E-learning 'improving standards of care in nursing'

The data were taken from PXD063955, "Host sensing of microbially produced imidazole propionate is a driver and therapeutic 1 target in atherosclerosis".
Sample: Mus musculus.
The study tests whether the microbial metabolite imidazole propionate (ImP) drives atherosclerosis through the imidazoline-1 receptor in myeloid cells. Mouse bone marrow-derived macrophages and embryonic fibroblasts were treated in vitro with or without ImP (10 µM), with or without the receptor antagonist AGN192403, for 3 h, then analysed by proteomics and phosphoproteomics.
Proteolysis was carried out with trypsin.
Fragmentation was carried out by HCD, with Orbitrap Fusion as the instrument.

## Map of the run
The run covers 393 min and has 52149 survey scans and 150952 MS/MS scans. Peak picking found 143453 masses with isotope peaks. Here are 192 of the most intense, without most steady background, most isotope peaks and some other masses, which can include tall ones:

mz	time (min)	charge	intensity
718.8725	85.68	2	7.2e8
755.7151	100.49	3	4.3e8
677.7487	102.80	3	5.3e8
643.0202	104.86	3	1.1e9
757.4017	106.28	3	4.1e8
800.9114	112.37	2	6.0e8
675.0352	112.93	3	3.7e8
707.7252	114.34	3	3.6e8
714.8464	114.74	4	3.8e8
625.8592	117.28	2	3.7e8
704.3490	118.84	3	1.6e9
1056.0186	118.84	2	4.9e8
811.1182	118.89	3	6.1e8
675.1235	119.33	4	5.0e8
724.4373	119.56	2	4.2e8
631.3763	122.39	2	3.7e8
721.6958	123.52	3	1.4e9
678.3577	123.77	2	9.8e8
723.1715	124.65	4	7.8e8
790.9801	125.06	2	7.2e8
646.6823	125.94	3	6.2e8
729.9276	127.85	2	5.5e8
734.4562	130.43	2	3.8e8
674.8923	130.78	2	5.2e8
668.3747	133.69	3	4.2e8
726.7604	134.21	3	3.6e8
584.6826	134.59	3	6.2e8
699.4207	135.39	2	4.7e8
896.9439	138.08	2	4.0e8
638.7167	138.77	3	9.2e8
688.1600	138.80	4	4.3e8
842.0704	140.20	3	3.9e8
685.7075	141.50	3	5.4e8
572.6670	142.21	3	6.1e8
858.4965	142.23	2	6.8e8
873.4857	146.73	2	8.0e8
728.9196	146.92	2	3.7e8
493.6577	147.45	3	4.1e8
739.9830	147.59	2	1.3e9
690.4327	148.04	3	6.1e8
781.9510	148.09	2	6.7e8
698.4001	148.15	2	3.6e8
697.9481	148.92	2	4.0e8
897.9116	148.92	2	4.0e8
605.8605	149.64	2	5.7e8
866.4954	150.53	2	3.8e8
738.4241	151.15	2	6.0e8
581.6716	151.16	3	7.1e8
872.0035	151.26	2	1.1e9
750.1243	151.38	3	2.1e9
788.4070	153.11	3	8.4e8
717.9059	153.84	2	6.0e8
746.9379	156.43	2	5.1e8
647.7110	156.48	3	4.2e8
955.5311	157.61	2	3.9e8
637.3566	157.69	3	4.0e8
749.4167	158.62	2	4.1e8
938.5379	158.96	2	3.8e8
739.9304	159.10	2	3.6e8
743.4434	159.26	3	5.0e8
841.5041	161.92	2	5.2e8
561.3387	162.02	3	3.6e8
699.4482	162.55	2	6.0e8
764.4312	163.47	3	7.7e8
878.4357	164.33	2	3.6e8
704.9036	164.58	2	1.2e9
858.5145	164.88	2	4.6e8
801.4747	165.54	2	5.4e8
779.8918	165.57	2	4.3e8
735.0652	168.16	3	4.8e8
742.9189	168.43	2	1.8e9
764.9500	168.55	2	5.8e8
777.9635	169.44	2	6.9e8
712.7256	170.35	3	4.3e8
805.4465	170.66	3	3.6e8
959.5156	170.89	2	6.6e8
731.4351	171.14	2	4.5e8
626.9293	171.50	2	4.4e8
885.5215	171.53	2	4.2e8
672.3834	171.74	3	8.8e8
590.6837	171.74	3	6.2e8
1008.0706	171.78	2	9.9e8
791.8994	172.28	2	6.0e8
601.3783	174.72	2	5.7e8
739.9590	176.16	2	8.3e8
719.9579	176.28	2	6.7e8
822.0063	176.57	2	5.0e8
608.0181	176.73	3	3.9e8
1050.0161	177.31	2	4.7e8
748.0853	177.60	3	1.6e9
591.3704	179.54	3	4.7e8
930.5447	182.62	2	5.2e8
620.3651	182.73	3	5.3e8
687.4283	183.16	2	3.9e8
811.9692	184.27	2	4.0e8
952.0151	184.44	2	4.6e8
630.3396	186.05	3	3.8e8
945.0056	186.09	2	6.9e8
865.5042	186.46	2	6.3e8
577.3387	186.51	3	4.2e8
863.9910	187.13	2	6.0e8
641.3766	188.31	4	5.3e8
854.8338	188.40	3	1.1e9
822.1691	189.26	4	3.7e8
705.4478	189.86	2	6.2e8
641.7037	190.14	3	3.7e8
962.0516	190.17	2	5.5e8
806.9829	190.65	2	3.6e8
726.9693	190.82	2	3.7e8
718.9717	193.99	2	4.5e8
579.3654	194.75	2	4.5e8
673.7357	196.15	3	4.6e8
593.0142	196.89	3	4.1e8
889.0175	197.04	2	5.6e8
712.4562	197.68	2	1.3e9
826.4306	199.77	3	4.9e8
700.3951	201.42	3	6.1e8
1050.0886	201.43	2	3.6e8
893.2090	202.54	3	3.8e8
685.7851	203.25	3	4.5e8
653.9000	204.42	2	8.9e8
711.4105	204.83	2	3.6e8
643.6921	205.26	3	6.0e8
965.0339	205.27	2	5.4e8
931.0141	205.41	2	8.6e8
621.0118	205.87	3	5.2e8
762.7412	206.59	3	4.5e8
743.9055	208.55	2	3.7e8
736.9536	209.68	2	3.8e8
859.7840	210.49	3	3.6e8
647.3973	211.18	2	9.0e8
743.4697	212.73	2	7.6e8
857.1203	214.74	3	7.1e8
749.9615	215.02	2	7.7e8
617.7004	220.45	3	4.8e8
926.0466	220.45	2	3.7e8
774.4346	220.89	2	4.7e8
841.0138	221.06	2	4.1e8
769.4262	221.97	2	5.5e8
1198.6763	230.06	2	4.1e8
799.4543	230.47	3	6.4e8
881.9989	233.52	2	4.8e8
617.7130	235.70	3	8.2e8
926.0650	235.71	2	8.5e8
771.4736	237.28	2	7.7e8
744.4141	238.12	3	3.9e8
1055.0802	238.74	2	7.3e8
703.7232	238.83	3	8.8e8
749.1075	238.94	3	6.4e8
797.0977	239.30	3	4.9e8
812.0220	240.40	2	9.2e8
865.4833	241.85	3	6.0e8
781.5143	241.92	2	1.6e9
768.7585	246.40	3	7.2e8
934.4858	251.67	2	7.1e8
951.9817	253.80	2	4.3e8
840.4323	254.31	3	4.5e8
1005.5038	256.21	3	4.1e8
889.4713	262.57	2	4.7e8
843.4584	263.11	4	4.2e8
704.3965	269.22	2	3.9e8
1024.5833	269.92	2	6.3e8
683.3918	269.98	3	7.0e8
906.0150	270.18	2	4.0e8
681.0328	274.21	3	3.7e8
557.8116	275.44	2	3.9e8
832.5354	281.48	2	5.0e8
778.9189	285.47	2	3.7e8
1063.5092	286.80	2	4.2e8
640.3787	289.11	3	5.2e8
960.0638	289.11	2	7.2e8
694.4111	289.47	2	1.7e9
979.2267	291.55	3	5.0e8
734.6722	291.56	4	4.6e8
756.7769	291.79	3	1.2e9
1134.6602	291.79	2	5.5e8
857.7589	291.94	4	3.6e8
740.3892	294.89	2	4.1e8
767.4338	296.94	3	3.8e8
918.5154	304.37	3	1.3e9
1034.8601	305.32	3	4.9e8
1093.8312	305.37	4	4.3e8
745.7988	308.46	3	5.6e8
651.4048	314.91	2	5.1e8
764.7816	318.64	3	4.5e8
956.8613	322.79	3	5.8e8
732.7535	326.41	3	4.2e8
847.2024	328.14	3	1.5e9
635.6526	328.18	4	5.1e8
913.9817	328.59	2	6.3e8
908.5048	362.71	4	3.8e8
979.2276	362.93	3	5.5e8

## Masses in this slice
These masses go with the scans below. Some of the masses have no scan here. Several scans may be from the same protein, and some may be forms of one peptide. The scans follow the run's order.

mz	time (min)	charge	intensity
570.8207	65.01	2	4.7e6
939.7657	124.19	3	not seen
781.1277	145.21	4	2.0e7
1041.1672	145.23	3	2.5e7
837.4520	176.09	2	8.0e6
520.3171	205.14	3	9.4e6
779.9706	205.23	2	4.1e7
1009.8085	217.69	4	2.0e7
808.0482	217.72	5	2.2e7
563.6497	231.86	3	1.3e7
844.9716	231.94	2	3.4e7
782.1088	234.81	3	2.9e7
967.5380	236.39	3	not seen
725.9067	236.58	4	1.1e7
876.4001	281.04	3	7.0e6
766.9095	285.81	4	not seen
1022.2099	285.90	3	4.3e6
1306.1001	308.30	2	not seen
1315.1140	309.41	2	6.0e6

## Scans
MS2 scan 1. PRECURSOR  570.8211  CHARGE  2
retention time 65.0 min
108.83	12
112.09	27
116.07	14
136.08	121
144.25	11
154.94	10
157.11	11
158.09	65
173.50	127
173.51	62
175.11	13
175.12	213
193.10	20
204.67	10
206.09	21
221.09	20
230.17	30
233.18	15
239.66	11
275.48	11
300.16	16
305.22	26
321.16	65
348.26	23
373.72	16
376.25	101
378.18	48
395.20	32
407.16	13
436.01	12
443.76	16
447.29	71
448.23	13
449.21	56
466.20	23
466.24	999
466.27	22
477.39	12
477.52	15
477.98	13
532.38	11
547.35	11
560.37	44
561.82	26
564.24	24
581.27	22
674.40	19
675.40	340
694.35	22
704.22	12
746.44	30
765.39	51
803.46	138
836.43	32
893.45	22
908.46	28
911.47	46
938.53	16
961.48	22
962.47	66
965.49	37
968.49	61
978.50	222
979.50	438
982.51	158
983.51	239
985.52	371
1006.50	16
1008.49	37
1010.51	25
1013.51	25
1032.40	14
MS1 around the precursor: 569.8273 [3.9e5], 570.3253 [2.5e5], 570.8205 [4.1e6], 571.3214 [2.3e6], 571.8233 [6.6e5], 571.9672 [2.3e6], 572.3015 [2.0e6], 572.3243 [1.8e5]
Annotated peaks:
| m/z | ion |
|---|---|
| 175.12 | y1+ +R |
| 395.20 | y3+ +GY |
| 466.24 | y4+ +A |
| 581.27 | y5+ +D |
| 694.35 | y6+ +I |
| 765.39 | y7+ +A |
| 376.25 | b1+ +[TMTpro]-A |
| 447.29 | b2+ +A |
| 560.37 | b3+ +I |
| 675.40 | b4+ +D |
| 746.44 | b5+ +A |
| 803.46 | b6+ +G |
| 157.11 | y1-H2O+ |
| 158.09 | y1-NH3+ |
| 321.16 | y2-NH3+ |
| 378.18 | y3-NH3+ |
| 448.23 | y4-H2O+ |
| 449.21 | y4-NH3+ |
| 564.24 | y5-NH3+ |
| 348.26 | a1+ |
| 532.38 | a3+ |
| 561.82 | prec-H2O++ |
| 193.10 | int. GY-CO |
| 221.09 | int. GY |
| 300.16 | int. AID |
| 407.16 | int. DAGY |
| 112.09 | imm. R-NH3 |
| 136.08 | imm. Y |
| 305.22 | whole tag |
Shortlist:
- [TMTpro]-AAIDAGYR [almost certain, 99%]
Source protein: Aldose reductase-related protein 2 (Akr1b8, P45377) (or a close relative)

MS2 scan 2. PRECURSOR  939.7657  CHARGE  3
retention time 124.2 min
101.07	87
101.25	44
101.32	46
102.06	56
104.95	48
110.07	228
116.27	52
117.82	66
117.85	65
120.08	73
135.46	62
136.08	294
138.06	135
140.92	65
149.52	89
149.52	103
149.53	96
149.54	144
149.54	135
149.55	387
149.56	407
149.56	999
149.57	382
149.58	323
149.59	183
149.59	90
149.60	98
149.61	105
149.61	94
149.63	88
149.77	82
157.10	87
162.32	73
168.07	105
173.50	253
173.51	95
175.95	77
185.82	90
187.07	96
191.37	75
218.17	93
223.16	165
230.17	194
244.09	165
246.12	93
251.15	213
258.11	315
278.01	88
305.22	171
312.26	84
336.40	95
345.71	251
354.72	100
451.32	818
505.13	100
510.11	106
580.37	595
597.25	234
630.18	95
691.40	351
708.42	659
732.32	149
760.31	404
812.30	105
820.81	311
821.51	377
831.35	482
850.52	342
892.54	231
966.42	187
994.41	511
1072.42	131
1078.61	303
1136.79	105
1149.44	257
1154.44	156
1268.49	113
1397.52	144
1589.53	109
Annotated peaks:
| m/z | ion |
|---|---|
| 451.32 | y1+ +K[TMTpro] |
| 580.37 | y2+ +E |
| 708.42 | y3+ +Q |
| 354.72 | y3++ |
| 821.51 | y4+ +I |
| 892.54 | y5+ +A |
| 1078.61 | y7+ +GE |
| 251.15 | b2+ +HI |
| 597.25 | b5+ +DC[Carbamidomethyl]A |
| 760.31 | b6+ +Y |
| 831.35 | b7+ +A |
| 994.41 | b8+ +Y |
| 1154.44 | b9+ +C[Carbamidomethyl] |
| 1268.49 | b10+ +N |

Online training systems have improved standards of care among professional nurses, a study has shown. The Nursing Times reports that Birmingham's Heart of England Foundation Trust has realised a fewer number of pressure ulcers and falls, as well as a better overall catheter use, after it implemented the e-learning solution. This online learning course has seen the prevalence of ulcers in the National Health Service Trust drop from 3.33 per cent to 2.68 per cent, the usage of urinary catheters inserted by hospitals decline from 12.28 per cent to 11.54 per cent and the proportion of patients receiving severe pressure ulcers in medical facilities fall from 0.72 per cent to 0.21 per cent. Mandie Sunderland, chief nurse for the healthcare body, led the rollout of the virtual learning environment, which provides training and skills assessment. She told the publication: "It does appear that our registered nurses are practising better and generally we are seeing improvements in fundamental basic standards and patient care." The tool involves the assessing of the skills and knowledge held by these professionals throughout 14 fundamental areas and where participants lack knowledge, the online learning system aims to support them before they re-sit tests. So far, over 2,000 registered nurses in the trust have completed the assessments since the e-learning course was introduced around 18 months ago. On average, people who take the tests in the virtual learning environment receive scores of between 119 and 120 out of a maximum of 140. Midwives and other healthcare providers in neonatal and children's facilities are expected to soon receive an adapted version of the online training course. "I feel so much more confident about what my nurses know and I now have the assurance we are doing everything possible to provide excellent standards of care," Ms Sunderland noted. Principal educator at the trust's faculty of nursing and midwifery recently told the news source that the e-learning course could free up as many as 65,000 working hours every year.